We recently have demonstrated the feasibility of making measurements of nails in living subjects in situ and in vivo, making it feasible to avoid the need for clipping nails to carry out nail dosimetry, instead making the measurements with a new type of resonator that can make sensitive measurements at a high frequency (9.5 GHz or "X-Band") directly on the nail in vivo. We will determine fully the feasibility and capability of measurements with sufficient accuracy and sensitivity within the dose range of interest under the conditions that would be needed to apply in the field and then determine what parameters may affect the dose response relationships, develop methods to cope with these factors, develop a protocol for fast and accurate dosimetry based on measurements in vivo, and then develop criteria for a clonable prototype of a fully functional EPR dosimetry instrument. We propose to make this instrument capable of being operated by non-expert users. The studies will utilize our experience in making measurements in vivo with human subjects for tooth dosimetry and our experience in making EPR measurements in vitro in clipped nails. Because the measurements are based on a physical effect of ionizing radiafion, it is expected that they can be made at any time after the exposure within a window of several weeks. These changes are present immediately after exposure and persist for a period of a few weeks allowing measurements to be immediately taken and analyzed If an event did occur. The changes are also unaffected by factors that are likely to be present in the population after such an event and therefore will be complementary and synergistic to biologically based biodosimetry. The results of the measurements in this project will provide a critical element for the advancement of project 2, advancing understanding of the origins and distributions of the mechanically-induced EPR signals in nails. The instrumental core will provide critical parts of the developments of the resonators and ultimately in the construction of a sensitive X-Band EPR spectrometer for making the measurements in the field. The TBI core will provide essential access to the patient group with nails irradiated in vivo. The instrumental developments and the construction of the prototype instrument will be carried out in collaboration with Cores A,C , and E.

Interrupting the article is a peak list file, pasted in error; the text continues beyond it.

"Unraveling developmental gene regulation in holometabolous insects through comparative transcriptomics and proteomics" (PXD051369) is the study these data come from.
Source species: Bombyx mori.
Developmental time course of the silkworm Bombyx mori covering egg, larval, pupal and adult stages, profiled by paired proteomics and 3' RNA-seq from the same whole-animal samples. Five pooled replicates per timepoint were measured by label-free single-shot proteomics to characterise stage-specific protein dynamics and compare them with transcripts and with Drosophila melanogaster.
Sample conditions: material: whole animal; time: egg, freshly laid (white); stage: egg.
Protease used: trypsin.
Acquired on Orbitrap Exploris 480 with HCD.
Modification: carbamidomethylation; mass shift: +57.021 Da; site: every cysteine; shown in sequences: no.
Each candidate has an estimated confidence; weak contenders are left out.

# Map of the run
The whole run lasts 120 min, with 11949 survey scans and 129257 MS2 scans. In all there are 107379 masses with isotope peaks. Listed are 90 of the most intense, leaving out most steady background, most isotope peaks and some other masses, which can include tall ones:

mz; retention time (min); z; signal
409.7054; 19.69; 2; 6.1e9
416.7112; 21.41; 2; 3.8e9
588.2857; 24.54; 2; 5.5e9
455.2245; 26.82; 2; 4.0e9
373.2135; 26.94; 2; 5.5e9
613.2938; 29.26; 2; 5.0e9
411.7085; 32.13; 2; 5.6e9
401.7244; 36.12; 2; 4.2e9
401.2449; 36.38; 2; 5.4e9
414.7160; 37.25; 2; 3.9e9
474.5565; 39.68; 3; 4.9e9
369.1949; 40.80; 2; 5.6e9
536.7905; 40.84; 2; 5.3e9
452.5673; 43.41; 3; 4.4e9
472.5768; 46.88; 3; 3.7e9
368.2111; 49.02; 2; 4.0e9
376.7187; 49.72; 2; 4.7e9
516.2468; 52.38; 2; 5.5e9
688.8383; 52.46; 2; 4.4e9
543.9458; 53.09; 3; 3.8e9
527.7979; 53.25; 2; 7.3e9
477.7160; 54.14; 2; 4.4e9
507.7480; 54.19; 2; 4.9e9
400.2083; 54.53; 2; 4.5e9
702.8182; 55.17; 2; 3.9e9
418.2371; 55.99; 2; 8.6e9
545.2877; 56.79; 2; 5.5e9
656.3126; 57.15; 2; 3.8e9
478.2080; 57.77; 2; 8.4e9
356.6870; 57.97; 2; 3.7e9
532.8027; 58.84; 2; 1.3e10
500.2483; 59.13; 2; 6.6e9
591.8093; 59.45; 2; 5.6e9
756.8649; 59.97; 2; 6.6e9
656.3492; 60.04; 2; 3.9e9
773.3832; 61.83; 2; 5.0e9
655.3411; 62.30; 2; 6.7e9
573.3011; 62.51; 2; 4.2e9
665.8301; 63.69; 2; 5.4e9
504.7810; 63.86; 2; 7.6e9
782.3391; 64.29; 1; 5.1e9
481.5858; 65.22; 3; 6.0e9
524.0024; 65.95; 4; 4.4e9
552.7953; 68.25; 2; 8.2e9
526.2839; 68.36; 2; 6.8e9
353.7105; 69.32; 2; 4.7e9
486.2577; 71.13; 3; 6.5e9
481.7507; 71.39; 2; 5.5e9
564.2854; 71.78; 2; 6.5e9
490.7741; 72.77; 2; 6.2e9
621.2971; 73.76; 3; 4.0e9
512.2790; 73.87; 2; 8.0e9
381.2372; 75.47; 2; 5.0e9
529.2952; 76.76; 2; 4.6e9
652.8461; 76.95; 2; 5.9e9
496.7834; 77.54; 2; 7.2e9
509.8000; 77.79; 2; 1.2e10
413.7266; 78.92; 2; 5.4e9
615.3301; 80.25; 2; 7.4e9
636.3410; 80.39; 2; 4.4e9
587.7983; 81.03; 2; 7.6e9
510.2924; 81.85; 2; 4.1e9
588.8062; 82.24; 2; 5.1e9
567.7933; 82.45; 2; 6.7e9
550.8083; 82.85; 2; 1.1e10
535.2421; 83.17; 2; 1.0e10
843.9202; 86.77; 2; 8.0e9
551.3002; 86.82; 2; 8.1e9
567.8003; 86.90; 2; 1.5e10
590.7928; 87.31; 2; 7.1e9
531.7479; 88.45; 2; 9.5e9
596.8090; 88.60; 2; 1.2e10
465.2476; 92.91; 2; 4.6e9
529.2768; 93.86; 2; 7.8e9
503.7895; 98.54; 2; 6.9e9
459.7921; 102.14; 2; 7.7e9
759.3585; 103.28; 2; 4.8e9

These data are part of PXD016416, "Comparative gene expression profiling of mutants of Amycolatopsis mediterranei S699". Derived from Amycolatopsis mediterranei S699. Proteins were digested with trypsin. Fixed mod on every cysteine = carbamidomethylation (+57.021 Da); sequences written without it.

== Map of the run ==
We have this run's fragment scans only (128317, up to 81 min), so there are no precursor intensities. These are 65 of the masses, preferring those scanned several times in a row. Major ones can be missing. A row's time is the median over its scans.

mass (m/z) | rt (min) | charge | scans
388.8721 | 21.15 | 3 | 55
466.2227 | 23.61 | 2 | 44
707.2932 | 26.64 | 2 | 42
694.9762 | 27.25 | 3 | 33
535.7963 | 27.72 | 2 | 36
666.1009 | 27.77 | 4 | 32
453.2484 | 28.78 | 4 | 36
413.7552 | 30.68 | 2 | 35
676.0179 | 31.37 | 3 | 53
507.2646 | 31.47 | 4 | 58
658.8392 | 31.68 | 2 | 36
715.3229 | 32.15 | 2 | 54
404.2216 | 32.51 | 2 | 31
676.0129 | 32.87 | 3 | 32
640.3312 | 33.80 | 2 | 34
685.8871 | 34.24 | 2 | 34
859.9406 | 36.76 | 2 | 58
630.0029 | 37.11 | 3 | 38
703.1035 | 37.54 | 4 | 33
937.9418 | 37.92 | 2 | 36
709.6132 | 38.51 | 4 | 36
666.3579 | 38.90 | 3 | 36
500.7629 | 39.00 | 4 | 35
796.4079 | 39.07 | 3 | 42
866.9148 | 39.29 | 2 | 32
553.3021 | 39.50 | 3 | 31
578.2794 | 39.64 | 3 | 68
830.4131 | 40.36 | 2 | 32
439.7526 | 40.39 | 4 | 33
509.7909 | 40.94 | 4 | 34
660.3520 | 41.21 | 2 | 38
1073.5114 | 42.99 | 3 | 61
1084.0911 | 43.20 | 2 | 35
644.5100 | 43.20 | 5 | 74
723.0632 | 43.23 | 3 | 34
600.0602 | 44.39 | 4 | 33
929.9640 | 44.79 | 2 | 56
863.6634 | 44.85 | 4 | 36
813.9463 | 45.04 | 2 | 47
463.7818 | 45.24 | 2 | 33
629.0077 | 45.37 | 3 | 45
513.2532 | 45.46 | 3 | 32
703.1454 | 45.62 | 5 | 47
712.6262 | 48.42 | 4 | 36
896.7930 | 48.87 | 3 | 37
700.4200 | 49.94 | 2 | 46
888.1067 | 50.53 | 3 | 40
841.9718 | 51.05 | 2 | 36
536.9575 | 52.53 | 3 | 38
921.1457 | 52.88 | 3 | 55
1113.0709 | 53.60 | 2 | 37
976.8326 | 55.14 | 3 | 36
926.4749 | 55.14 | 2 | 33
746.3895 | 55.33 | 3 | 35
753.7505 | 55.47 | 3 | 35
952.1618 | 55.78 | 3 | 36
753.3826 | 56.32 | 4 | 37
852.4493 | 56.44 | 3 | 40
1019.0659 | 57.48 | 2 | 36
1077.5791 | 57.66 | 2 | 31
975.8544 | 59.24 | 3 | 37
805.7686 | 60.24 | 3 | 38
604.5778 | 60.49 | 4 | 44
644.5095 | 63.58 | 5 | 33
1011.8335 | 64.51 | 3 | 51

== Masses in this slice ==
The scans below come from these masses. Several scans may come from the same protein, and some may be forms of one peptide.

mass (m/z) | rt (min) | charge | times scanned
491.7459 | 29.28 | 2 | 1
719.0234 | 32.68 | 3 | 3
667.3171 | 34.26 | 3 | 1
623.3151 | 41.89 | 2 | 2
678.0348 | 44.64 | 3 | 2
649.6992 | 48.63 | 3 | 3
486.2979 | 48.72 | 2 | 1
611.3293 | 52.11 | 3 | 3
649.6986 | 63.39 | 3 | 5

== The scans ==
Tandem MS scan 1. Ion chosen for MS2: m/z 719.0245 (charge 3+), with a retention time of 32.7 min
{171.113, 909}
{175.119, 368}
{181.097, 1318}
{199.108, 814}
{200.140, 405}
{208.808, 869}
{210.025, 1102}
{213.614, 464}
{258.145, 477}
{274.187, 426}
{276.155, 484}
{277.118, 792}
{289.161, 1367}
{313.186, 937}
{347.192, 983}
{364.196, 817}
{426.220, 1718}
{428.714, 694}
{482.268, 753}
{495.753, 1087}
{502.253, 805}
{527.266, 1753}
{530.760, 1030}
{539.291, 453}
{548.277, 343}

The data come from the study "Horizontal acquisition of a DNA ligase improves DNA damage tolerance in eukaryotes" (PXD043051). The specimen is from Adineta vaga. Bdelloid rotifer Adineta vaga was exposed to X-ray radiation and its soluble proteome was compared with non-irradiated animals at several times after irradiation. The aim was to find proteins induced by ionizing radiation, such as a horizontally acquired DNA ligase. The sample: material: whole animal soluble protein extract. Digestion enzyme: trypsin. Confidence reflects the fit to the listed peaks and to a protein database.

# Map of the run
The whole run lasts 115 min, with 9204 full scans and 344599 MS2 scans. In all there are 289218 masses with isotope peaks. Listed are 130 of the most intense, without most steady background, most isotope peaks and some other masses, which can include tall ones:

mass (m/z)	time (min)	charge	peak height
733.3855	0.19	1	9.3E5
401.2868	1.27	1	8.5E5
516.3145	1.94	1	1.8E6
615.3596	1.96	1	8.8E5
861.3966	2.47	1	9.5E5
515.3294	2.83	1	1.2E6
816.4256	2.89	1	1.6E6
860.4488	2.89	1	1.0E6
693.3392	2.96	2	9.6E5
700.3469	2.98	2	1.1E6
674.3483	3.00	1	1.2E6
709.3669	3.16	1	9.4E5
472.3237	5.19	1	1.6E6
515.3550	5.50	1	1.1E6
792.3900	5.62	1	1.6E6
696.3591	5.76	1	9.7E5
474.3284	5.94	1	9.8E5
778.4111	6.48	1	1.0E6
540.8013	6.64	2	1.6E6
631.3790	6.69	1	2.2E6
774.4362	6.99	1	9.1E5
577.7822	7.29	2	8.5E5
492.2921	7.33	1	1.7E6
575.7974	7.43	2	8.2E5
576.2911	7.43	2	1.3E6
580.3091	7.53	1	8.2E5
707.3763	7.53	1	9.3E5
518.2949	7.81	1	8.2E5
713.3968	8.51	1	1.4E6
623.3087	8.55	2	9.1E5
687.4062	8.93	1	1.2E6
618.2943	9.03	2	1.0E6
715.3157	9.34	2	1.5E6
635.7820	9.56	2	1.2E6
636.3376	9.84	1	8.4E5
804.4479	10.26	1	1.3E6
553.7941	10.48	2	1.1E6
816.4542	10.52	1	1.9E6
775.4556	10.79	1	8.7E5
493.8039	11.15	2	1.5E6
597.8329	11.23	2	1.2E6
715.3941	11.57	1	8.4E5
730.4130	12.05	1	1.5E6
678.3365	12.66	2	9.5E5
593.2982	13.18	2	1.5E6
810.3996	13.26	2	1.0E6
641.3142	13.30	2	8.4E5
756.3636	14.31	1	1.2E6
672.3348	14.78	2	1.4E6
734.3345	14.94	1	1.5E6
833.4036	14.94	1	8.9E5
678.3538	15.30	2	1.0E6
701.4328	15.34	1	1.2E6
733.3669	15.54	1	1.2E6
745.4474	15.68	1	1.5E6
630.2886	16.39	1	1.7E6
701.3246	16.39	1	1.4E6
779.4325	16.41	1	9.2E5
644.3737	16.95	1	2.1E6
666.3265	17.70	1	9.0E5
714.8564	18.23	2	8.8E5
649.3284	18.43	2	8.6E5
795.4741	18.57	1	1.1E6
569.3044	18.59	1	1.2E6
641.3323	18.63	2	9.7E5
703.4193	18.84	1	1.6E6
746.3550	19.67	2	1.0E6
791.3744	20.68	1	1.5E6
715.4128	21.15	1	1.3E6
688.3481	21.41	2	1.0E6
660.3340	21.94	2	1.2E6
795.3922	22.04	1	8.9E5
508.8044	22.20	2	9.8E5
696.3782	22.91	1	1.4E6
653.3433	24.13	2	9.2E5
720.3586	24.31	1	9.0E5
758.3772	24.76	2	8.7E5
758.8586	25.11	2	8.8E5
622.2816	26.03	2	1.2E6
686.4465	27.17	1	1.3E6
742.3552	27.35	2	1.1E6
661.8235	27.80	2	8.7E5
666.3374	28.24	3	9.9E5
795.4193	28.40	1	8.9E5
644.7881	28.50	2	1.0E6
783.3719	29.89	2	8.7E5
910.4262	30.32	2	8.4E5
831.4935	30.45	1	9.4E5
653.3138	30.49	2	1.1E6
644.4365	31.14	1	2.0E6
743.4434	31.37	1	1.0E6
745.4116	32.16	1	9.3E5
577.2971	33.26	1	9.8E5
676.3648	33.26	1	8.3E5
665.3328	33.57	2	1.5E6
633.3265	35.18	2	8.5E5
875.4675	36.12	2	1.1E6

. The development of this technique as a field deployable instrument that can rapidly and accurately assist medical triage would significantly advance the ability of the medical response system to cope with a large scale radiafion exposure event, thereby reducing the negative impact of the incident.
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|Guinan, Eva C; Palmer, Christine D; Mancuso, Christy J et al. (2014) Identification of single nucleotide polymorphisms in hematopoietic cell transplant patients affecting early recognition of, and response to, endotoxin. Innate Immun 20:697-711|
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